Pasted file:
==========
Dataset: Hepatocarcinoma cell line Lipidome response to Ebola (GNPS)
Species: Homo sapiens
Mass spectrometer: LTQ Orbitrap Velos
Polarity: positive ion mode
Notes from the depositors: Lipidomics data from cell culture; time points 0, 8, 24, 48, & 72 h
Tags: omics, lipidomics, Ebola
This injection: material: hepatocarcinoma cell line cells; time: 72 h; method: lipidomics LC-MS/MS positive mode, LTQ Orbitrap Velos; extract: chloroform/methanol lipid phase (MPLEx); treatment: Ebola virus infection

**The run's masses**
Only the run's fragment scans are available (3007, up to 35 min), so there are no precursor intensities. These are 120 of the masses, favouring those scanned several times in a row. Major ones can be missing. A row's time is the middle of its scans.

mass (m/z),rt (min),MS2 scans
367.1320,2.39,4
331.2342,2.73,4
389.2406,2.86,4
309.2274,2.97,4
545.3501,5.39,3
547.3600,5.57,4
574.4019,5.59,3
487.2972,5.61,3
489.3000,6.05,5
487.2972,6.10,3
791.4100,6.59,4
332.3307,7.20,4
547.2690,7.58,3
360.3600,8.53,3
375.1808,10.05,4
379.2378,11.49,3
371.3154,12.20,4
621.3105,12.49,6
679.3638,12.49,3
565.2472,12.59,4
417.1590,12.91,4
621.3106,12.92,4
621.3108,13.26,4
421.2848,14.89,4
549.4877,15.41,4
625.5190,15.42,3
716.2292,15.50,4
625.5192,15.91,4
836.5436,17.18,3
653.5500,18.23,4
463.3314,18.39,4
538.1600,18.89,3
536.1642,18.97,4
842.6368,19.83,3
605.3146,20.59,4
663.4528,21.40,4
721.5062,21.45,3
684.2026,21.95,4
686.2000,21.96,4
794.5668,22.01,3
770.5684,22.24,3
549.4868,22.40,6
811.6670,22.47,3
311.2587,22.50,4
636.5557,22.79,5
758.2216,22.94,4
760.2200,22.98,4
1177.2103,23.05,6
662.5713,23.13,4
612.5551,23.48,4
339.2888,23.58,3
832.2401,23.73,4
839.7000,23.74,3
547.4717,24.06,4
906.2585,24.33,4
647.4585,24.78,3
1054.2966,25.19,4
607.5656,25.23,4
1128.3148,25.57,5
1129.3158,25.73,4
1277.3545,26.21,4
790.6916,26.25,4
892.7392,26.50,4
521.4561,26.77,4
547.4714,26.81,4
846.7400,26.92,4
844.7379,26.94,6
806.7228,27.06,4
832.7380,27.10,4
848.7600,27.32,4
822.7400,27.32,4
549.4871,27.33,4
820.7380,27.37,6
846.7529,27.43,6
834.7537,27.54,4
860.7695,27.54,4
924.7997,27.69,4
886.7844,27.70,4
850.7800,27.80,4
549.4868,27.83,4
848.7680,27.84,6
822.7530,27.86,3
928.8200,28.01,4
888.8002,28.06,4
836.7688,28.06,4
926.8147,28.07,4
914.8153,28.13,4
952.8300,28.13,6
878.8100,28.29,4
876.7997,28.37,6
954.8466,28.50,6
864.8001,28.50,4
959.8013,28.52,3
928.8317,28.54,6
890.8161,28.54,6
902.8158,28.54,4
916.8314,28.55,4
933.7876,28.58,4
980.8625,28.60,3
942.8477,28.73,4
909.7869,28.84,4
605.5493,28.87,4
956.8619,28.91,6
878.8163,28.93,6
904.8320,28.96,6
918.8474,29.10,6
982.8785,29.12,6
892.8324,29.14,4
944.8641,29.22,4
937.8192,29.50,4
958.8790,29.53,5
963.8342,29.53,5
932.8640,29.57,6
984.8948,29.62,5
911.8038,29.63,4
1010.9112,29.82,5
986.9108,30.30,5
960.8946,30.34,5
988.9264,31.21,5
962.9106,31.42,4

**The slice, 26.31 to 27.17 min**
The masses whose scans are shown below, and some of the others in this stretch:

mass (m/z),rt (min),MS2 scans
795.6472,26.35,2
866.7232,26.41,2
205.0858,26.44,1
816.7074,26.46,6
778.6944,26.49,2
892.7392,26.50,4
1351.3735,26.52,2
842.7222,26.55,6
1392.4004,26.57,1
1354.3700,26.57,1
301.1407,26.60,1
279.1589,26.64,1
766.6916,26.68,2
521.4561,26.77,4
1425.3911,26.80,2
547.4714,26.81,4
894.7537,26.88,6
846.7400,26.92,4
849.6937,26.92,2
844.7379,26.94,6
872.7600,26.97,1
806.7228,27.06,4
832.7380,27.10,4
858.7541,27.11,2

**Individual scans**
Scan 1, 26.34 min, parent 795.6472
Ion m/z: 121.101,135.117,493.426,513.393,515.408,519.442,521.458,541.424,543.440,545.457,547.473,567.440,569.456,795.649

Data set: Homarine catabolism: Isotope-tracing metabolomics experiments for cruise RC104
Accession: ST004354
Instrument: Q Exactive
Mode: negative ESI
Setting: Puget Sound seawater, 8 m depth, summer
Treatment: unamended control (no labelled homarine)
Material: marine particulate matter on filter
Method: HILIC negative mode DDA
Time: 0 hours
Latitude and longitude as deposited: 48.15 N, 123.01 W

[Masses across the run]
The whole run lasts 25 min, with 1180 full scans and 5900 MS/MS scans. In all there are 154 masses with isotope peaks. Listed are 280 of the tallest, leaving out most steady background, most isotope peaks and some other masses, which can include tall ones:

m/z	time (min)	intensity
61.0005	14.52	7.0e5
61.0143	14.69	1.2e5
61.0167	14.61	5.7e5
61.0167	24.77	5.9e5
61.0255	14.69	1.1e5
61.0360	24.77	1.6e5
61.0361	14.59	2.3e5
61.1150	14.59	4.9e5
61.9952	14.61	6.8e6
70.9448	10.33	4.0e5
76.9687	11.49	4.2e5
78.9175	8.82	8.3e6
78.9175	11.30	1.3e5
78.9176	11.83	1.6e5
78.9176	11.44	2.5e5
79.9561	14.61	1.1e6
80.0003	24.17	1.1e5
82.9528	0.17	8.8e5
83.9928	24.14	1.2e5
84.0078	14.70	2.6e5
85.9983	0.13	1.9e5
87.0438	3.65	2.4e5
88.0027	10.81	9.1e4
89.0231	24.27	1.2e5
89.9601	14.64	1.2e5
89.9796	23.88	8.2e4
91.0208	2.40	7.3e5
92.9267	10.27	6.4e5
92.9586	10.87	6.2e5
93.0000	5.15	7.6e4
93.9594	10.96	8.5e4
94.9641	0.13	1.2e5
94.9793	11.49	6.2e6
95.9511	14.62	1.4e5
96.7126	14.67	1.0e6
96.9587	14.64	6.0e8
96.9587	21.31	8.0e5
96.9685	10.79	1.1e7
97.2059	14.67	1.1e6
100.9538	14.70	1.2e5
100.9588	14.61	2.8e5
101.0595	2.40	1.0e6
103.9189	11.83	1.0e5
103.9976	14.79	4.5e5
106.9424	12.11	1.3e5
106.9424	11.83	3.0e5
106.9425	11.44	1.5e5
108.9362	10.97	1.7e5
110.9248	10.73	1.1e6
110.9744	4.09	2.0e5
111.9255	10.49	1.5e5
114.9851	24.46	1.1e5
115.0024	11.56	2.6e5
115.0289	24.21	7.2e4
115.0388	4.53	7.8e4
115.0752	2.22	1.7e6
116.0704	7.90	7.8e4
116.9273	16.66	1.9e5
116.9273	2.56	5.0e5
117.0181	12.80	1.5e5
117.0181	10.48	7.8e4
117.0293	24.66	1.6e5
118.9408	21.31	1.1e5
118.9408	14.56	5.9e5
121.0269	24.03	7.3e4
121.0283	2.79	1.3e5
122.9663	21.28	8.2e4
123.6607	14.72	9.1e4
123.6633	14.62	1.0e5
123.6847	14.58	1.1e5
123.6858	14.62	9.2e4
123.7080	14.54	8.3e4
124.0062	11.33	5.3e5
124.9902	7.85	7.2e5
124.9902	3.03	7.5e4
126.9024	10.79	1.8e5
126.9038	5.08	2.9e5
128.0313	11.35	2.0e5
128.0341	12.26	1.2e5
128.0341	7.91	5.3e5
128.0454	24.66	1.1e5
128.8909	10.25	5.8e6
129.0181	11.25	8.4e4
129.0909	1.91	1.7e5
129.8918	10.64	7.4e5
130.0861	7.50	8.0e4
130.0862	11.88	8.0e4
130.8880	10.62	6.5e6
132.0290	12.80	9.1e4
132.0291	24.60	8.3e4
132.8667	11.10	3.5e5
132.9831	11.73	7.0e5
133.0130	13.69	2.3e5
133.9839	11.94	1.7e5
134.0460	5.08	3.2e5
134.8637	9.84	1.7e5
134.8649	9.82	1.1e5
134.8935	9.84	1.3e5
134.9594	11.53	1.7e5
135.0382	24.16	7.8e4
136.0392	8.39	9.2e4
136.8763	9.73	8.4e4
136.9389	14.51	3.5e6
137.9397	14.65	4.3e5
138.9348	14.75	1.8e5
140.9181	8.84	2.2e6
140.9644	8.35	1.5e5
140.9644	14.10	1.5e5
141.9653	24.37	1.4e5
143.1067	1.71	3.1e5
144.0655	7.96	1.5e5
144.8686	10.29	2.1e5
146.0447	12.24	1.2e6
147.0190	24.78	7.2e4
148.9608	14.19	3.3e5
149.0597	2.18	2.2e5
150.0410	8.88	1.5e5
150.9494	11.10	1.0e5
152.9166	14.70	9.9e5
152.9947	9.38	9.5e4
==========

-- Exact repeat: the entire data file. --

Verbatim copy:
Dataset: Hepatocarcinoma cell line Lipidome response to Ebola (GNPS)
Species: Homo sapiens
Mass spectrometer: LTQ Orbitrap Velos
Polarity: positive ion mode
Notes from the depositors: Lipidomics data from cell culture; time points 0, 8, 24, 48, & 72 h
Tags: omics, lipidomics, Ebola
This injection: material: hepatocarcinoma cell line cells; time: 72 h; method: lipidomics LC-MS/MS positive mode, LTQ Orbitrap Velos; extract: chloroform/methanol lipid phase (MPLEx); treatment: Ebola virus infection

**The run's masses**
Only the run's fragment scans are available (3007, up to 35 min), so there are no precursor intensities. These are 120 of the masses, favouring those scanned several times in a row. Major ones can be missing. A row's time is the middle of its scans.

mass (m/z),rt (min),MS2 scans
367.1320,2.39,4
331.2342,2.73,4
389.2406,2.86,4
309.2274,2.97,4
545.3501,5.39,3
547.3600,5.57,4
574.4019,5.59,3
487.2972,5.61,3
489.3000,6.05,5
487.2972,6.10,3
791.4100,6.59,4
332.3307,7.20,4
547.2690,7.58,3
360.3600,8.53,3
375.1808,10.05,4
379.2378,11.49,3
371.3154,12.20,4
621.3105,12.49,6
679.3638,12.49,3
565.2472,12.59,4
417.1590,12.91,4
621.3106,12.92,4
621.3108,13.26,4
421.2848,14.89,4
549.4877,15.41,4
625.5190,15.42,3
716.2292,15.50,4
625.5192,15.91,4
836.5436,17.18,3
653.5500,18.23,4
463.3314,18.39,4
538.1600,18.89,3
536.1642,18.97,4
842.6368,19.83,3
605.3146,20.59,4
663.4528,21.40,4
721.5062,21.45,3
684.2026,21.95,4
686.2000,21.96,4
794.5668,22.01,3
770.5684,22.24,3
549.4868,22.40,6
811.6670,22.47,3
311.2587,22.50,4
636.5557,22.79,5
758.2216,22.94,4
760.2200,22.98,4
1177.2103,23.05,6
662.5713,23.13,4
612.5551,23.48,4
339.2888,23.58,3
832.2401,23.73,4
839.7000,23.74,3
547.4717,24.06,4
906.2585,24.33,4
647.4585,24.78,3
1054.2966,25.19,4
607.5656,25.23,4
1128.3148,25.57,5
1129.3158,25.73,4
1277.3545,26.21,4
790.6916,26.25,4
892.7392,26.50,4
521.4561,26.77,4
547.4714,26.81,4
846.7400,26.92,4
844.7379,26.94,6
806.7228,27.06,4
832.7380,27.10,4
848.7600,27.32,4
822.7400,27.32,4
549.4871,27.33,4
820.7380,27.37,6
846.7529,27.43,6
834.7537,27.54,4
860.7695,27.54,4
924.7997,27.69,4
886.7844,27.70,4
850.7800,27.80,4
549.4868,27.83,4
848.7680,27.84,6
822.7530,27.86,3
928.8200,28.01,4
888.8002,28.06,4
836.7688,28.06,4
926.8147,28.07,4
914.8153,28.13,4
952.8300,28.13,6
878.8100,28.29,4
876.7997,28.37,6
954.8466,28.50,6
864.8001,28.50,4
959.8013,28.52,3
928.8317,28.54,6
890.8161,28.54,6
902.8158,28.54,4
916.8314,28.55,4
933.7876,28.58,4
980.8625,28.60,3
942.8477,28.73,4
909.7869,28.84,4
605.5493,28.87,4
956.8619,28.91,6
878.8163,28.93,6
904.8320,28.96,6
918.8474,29.10,6
982.8785,29.12,6
892.8324,29.14,4
944.8641,29.22,4
937.8192,29.50,4
958.8790,29.53,5
963.8342,29.53,5
932.8640,29.57,6
984.8948,29.62,5
911.8038,29.63,4
1010.9112,29.82,5
986.9108,30.30,5
960.8946,30.34,5
988.9264,31.21,5
962.9106,31.42,4

**The slice, 26.31 to 27.17 min**
The masses whose scans are shown below, and some of the others in this stretch:

mass (m/z),rt (min),MS2 scans
795.6472,26.35,2
866.7232,26.41,2
205.0858,26.44,1
816.7074,26.46,6
778.6944,26.49,2
892.7392,26.50,4
1351.3735,26.52,2
842.7222,26.55,6
1392.4004,26.57,1
1354.3700,26.57,1
301.1407,26.60,1
279.1589,26.64,1
766.6916,26.68,2
521.4561,26.77,4
1425.3911,26.80,2
547.4714,26.81,4
894.7537,26.88,6
846.7400,26.92,4
849.6937,26.92,2
844.7379,26.94,6
872.7600,26.97,1
806.7228,27.06,4
832.7380,27.10,4
858.7541,27.11,2

**Individual scans**
Scan 1, 26.34 min, parent 795.6472
Ion m/z: 121.101,135.117,493.426,513.393,515.408,519.442,521.458,541.424,543.440,545.457,547.473,567.440,569.456,795.649

Data set: Homarine catabolism: Isotope-tracing metabolomics experiments for cruise RC104
Accession: ST004354
Instrument: Q Exactive
Mode: negative ESI
Setting: Puget Sound seawater, 8 m depth, summer
Treatment: unamended control (no labelled homarine)
Material: marine particulate matter on filter
Method: HILIC negative mode DDA
Time: 0 hours
Latitude and longitude as deposited: 48.15 N, 123.01 W

[Masses across the run]
The whole run lasts 25 min, with 1180 full scans and 5900 MS/MS scans. In all there are 154 masses with isotope peaks. Listed are 280 of the tallest, leaving out most steady background, most isotope peaks and some other masses, which can include tall ones:

m/z	time (min)	intensity
61.0005	14.52	7.0e5
61.0143	14.69	1.2e5
61.0167	14.61	5.7e5
61.0167	24.77	5.9e5
61.0255	14.69	1.1e5
61.0360	24.77	1.6e5
61.0361	14.59	2.3e5
61.1150	14.59	4.9e5
61.9952	14.61	6.8e6
70.9448	10.33	4.0e5
76.9687	11.49	4.2e5
78.9175	8.82	8.3e6
78.9175	11.30	1.3e5
78.9176	11.83	1.6e5
78.9176	11.44	2.5e5
79.9561	14.61	1.1e6
80.0003	24.17	1.1e5
82.9528	0.17	8.8e5
83.9928	24.14	1.2e5
84.0078	14.70	2.6e5
85.9983	0.13	1.9e5
87.0438	3.65	2.4e5
88.0027	10.81	9.1e4
89.0231	24.27	1.2e5
89.9601	14.64	1.2e5
89.9796	23.88	8.2e4
91.0208	2.40	7.3e5
92.9267	10.27	6.4e5
92.9586	10.87	6.2e5
93.0000	5.15	7.6e4
93.9594	10.96	8.5e4
94.9641	0.13	1.2e5
94.9793	11.49	6.2e6
95.9511	14.62	1.4e5
96.7126	14.67	1.0e6
96.9587	14.64	6.0e8
96.9587	21.31	8.0e5
96.9685	10.79	1.1e7
97.2059	14.67	1.1e6
100.9538	14.70	1.2e5
100.9588	14.61	2.8e5
101.0595	2.40	1.0e6
103.9189	11.83	1.0e5
103.9976	14.79	4.5e5
106.9424	12.11	1.3e5
106.9424	11.83	3.0e5
106.9425	11.44	1.5e5
108.9362	10.97	1.7e5
110.9248	10.73	1.1e6
110.9744	4.09	2.0e5
111.9255	10.49	1.5e5
114.9851	24.46	1.1e5
115.0024	11.56	2.6e5
115.0289	24.21	7.2e4
115.0388	4.53	7.8e4
115.0752	2.22	1.7e6
116.0704	7.90	7.8e4
116.9273	16.66	1.9e5
116.9273	2.56	5.0e5
117.0181	12.80	1.5e5
117.0181	10.48	7.8e4
117.0293	24.66	1.6e5
118.9408	21.31	1.1e5
118.9408	14.56	5.9e5
121.0269	24.03	7.3e4
121.0283	2.79	1.3e5
122.9663	21.28	8.2e4
123.6607	14.72	9.1e4
123.6633	14.62	1.0e5
123.6847	14.58	1.1e5
123.6858	14.62	9.2e4
123.7080	14.54	8.3e4
124.0062	11.33	5.3e5
124.9902	7.85	7.2e5
124.9902	3.03	7.5e4
126.9024	10.79	1.8e5
126.9038	5.08	2.9e5
128.0313	11.35	2.0e5
128.0341	12.26	1.2e5
128.0341	7.91	5.3e5
128.0454	24.66	1.1e5
128.8909	10.25	5.8e6
129.0181	11.25	8.4e4
129.0909	1.91	1.7e5
129.8918	10.64	7.4e5
130.0861	7.50	8.0e4
130.0862	11.88	8.0e4
130.8880	10.62	6.5e6
132.0290	12.80	9.1e4
132.0291	24.60	8.3e4
132.8667	11.10	3.5e5
132.9831	11.73	7.0e5
133.0130	13.69	2.3e5
133.9839	11.94	1.7e5
134.0460	5.08	3.2e5
134.8637	9.84	1.7e5
134.8649	9.82	1.1e5
134.8935	9.84	1.3e5
134.9594	11.53	1.7e5
135.0382	24.16	7.8e4
136.0392	8.39	9.2e4
136.8763	9.73	8.4e4
136.9389	14.51	3.5e6
137.9397	14.65	4.3e5
138.9348	14.75	1.8e5
140.9181	8.84	2.2e6
140.9644	8.35	1.5e5
140.9644	14.10	1.5e5
141.9653	24.37	1.4e5
143.1067	1.71	3.1e5
144.0655	7.96	1.5e5
144.8686	10.29	2.1e5
146.0447	12.24	1.2e6
147.0190	24.78	7.2e4
148.9608	14.19	3.3e5
149.0597	2.18	2.2e5
150.0410	8.88	1.5e5
150.9494	11.10	1.0e5
152.9166	14.70	9.9e5
152.9947	9.38	9.5e4